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Redesigning Process Plant Jobs Through Job Task Inventories? Be Careful!


Over the past couple of years, Beville Engineering has encountered a number of chemical process plants that were redesigning hourly jobs and had used job task inventories to model operator activity. Managers wanted to know if operators had spare capacity to absorb new tasks, and if some positions could be combined.

To answer the questions, just like the textbooks said to do, plant personnel carefully compiled detailed lists of tasks operators complete while on shift and assigned estimated task times for each task. The lists included three items: (1) the list of tasks, (2) the task duration for each task, and (3) the number of times the task was done over the course of the shift. Unfortunately, when the task times were summed, the task times exceeded the number of hours in a shift. At one plant, the reported total exceeded available time by 20% while at another plant, the excess was nearly 50%. What went wrong; why didnít the technique work?

There are several reasons the task list techniques didnít work. The underlying reason is because users didnít recognize the inherent limitations of the techniques they used. Most industrial engineering techniques have been developed for one type of work: piecemeal, assembly line discrete production. These jobs have specific lists of tasks that are completed in the same order time after time with little variation. For this type of work, the job task inventories with self-reported task times are easy to do and provide reasonable estimates.

Unfortunately, most chemical process plant jobs donít fit into this piecemeal work category. Unlike assembly line work, process plant output is not tightly coupled to worker output. Continuous actions by the operator donít directly result in related amounts of product produced.

Another reason why the task list approach didnít work is due to a higher degree of variability and flexibility in process plant operations. This variability comes in the form of maintenance tasks, equipment problems, etc., causing spurious peaks in workload.

Flexibility in process plant jobs relates to how some tasks can be done in parallel. Assembly line/piecemeal work does not lend itself to parallel task completion; there are specific steps that have to be taken in set orders. In contrast, process plant jobs have a certain degree of flexibility, and the tasks can be done in different orders or combinations. For example, during outside equipment inspection rounds, operators often collect samples or perform other tasks in parallel with their rounds. Not accounting for parallel tasks leads to overestimation of task times.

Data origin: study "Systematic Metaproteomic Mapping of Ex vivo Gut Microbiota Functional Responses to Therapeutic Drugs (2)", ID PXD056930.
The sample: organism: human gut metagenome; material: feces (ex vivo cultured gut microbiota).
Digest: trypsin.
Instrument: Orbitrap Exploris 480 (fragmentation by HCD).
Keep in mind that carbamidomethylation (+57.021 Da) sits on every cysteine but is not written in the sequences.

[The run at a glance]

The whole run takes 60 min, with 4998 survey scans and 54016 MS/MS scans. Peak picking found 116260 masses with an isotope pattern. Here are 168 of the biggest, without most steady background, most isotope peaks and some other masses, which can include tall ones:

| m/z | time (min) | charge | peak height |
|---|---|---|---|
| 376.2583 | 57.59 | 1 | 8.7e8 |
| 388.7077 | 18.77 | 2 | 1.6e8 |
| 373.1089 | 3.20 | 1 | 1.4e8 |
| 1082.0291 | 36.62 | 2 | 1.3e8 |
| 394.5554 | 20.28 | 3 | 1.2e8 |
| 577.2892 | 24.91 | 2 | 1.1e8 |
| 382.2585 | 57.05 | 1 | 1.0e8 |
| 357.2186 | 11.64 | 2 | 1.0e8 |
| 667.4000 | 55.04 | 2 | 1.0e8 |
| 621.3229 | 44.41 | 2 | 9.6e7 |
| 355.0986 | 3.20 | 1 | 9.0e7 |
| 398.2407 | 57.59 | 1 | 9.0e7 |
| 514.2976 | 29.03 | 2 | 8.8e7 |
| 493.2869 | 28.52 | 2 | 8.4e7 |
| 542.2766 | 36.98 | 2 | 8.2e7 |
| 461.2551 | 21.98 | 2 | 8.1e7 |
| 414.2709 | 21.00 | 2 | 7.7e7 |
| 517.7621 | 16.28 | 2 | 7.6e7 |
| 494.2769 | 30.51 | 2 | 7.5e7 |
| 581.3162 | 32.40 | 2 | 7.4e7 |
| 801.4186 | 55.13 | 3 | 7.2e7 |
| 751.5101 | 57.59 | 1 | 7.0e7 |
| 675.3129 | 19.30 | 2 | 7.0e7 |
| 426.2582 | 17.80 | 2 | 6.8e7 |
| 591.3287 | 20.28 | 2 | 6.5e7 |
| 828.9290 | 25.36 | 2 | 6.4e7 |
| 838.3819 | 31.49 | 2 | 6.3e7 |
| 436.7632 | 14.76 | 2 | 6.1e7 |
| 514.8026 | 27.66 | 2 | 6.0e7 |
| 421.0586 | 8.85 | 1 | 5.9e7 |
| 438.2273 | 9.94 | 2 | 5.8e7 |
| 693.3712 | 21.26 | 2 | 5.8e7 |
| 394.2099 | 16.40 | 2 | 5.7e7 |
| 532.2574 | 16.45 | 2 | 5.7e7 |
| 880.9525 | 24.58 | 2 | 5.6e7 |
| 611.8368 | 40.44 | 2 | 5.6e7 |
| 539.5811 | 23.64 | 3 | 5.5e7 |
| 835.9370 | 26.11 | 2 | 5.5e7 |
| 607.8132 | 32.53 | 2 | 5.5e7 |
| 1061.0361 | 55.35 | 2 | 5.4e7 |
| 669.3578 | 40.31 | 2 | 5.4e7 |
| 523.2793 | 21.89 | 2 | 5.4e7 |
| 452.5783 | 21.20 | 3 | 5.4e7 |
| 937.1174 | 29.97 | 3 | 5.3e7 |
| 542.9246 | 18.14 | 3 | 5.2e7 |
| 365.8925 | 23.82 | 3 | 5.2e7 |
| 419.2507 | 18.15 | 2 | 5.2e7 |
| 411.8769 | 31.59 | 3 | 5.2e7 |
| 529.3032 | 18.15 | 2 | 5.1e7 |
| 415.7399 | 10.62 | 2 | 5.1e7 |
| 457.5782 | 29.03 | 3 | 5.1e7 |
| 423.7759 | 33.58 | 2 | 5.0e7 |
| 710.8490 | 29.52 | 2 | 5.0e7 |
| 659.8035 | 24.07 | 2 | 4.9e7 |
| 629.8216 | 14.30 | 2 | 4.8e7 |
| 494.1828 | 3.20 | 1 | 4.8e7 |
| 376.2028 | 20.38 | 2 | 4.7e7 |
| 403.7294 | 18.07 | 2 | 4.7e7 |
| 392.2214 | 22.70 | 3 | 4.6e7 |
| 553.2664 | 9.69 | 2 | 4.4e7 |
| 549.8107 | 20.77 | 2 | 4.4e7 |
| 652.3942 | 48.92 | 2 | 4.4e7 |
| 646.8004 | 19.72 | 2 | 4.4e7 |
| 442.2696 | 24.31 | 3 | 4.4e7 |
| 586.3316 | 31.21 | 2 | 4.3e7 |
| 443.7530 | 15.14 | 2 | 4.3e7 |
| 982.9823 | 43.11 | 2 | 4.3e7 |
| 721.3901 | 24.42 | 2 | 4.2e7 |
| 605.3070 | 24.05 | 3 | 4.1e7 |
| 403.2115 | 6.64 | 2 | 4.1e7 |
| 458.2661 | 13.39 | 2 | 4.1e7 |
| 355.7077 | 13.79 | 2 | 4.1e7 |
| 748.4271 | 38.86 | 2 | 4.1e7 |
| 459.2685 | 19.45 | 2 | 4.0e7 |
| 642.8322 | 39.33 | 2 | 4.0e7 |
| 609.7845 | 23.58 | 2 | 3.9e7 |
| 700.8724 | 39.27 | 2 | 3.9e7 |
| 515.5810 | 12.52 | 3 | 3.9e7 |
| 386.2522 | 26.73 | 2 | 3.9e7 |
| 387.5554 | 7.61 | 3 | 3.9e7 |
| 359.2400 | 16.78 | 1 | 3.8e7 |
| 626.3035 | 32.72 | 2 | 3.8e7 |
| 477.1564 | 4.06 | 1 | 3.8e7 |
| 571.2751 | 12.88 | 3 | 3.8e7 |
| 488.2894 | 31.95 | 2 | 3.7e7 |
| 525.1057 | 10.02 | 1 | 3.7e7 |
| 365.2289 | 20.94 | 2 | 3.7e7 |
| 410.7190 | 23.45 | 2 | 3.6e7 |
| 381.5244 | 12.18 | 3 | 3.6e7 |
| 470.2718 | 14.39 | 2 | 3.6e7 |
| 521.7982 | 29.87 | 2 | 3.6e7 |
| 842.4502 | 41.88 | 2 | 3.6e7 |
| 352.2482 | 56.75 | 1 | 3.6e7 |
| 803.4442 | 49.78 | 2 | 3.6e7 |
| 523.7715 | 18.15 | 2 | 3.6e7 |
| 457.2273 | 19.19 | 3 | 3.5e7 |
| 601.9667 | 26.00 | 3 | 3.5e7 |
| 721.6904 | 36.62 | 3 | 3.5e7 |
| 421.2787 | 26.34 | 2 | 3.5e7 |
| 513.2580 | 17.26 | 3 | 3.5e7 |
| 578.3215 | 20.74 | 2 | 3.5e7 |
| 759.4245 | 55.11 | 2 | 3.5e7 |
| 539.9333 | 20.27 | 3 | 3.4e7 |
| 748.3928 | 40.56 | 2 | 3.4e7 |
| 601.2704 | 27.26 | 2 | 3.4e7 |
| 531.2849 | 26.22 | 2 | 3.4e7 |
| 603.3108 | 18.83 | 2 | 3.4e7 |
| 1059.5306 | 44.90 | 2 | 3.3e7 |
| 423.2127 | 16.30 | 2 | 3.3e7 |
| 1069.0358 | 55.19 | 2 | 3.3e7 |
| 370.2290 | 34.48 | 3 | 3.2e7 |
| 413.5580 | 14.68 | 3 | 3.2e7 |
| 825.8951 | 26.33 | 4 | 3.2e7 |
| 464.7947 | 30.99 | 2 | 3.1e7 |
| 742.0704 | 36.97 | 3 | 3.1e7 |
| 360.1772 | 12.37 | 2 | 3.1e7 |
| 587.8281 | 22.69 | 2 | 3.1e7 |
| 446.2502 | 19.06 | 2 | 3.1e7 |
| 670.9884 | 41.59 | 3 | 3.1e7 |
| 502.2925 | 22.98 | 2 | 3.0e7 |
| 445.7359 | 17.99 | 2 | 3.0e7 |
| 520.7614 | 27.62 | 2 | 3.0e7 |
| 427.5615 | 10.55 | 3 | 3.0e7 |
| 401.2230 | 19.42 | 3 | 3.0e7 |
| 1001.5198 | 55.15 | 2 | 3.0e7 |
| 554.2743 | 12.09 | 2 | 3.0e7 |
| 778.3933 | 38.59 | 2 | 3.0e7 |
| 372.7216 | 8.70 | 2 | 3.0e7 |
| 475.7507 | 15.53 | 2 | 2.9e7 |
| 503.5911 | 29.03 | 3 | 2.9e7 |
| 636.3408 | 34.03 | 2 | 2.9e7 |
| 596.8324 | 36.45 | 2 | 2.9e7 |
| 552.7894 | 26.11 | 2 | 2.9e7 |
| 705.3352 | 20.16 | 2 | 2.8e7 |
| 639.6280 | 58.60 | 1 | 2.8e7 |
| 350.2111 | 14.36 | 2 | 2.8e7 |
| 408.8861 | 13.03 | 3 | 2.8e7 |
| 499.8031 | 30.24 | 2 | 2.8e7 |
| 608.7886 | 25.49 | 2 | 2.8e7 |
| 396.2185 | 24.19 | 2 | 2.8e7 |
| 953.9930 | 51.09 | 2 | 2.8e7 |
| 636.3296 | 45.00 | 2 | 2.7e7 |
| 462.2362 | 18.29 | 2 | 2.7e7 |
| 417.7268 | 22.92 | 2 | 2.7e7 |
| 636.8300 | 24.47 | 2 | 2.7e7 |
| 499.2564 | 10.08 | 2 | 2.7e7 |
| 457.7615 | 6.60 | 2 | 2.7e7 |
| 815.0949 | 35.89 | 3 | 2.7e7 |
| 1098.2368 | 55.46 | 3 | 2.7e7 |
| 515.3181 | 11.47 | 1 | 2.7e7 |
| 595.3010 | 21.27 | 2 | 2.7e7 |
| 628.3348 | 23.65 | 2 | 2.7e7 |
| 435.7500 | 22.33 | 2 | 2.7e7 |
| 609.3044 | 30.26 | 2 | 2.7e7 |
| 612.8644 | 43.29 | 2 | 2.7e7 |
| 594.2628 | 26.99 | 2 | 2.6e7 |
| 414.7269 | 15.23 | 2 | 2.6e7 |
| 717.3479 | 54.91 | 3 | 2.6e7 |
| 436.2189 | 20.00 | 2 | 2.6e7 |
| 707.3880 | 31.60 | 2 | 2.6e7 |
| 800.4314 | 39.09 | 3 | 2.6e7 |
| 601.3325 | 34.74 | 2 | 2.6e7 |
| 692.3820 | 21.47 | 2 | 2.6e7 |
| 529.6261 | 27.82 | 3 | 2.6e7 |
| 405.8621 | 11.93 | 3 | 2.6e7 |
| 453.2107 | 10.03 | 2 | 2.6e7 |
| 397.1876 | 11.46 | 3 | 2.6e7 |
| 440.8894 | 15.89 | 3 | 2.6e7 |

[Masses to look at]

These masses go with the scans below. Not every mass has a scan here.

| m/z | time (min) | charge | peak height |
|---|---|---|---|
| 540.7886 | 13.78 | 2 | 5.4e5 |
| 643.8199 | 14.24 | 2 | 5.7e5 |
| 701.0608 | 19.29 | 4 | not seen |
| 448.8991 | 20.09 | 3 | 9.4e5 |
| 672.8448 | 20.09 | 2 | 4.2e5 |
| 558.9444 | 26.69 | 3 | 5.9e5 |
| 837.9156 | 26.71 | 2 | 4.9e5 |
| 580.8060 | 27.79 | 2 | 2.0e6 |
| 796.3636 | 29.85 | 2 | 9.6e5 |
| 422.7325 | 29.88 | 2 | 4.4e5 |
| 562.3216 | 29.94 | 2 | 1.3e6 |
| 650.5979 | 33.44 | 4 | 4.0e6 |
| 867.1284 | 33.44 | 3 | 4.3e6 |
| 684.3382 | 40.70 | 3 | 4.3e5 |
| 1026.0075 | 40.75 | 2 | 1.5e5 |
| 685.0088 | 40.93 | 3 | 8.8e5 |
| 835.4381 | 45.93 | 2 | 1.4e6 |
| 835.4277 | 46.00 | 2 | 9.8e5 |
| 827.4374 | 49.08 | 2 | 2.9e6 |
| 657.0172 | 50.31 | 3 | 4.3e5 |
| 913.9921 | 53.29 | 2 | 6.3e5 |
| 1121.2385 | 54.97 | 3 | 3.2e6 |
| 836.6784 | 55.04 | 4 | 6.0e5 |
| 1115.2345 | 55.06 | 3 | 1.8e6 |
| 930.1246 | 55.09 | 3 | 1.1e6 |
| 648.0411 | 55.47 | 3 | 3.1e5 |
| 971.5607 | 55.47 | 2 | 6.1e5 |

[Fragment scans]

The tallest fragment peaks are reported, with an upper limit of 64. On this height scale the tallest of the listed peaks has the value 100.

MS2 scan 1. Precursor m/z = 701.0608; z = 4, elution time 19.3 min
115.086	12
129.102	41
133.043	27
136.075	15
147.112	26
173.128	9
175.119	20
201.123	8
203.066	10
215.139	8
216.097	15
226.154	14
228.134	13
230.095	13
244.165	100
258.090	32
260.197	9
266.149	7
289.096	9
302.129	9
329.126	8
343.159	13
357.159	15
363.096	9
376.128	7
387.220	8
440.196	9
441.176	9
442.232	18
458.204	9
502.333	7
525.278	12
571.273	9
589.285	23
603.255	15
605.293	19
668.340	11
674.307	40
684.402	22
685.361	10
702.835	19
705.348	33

Because of these issues, standard industrial engineering techniques that are applied without prudence to process plants are almost certain to give misleading answers. For process plants, techniques beyond the standard task lists should be used for modeling operatorís activity and estimating operator workload. And rather than focus on a single metric of job performance, multiple indicators should be used. The best way to capture the different facets of process plant operator workload is to create profiles of the operatorís job activity.

To derive a valid assessment of operator activities, two distinct phases of operations need to be addressed: (1) steady state operations, and (2) plant upsets.

For steady state operations, the time-tested method of direct observations provides the most accurate task data. Variations of the classical Taylor time-and-motion studies can be used to capture the highest steady state workload periods. Task lists provide expectations of what they should be doing; observations provide data on what they are actually doing.

Plant upsets are best evaluated through a task analysis based method looking at worst-case upsets. Rather than focusing strictly on time, the risk of not completing the task and effort needed to complete the task can be defined and rated. The ratings can be benchmarked and cross-compared.

Accurately estimating process plant operator workload is far more complex than compiling task lists and assigning task times. If you would like more information on estimating operator workload and job design, please visit our web site at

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For further information, visit the links below.

| Workload/Staffing Analysis Overview | Steady State Workload Staffing Analysis | Steady State Job Samples | Upset Response Staffing Analysis | Overtime Calculator -Excel download |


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This year's Fall meeting for the Center for Operator Performance will be October 24-26 in Corpus Christi. For more information, please contact Lisa Via. Guests are always welcome!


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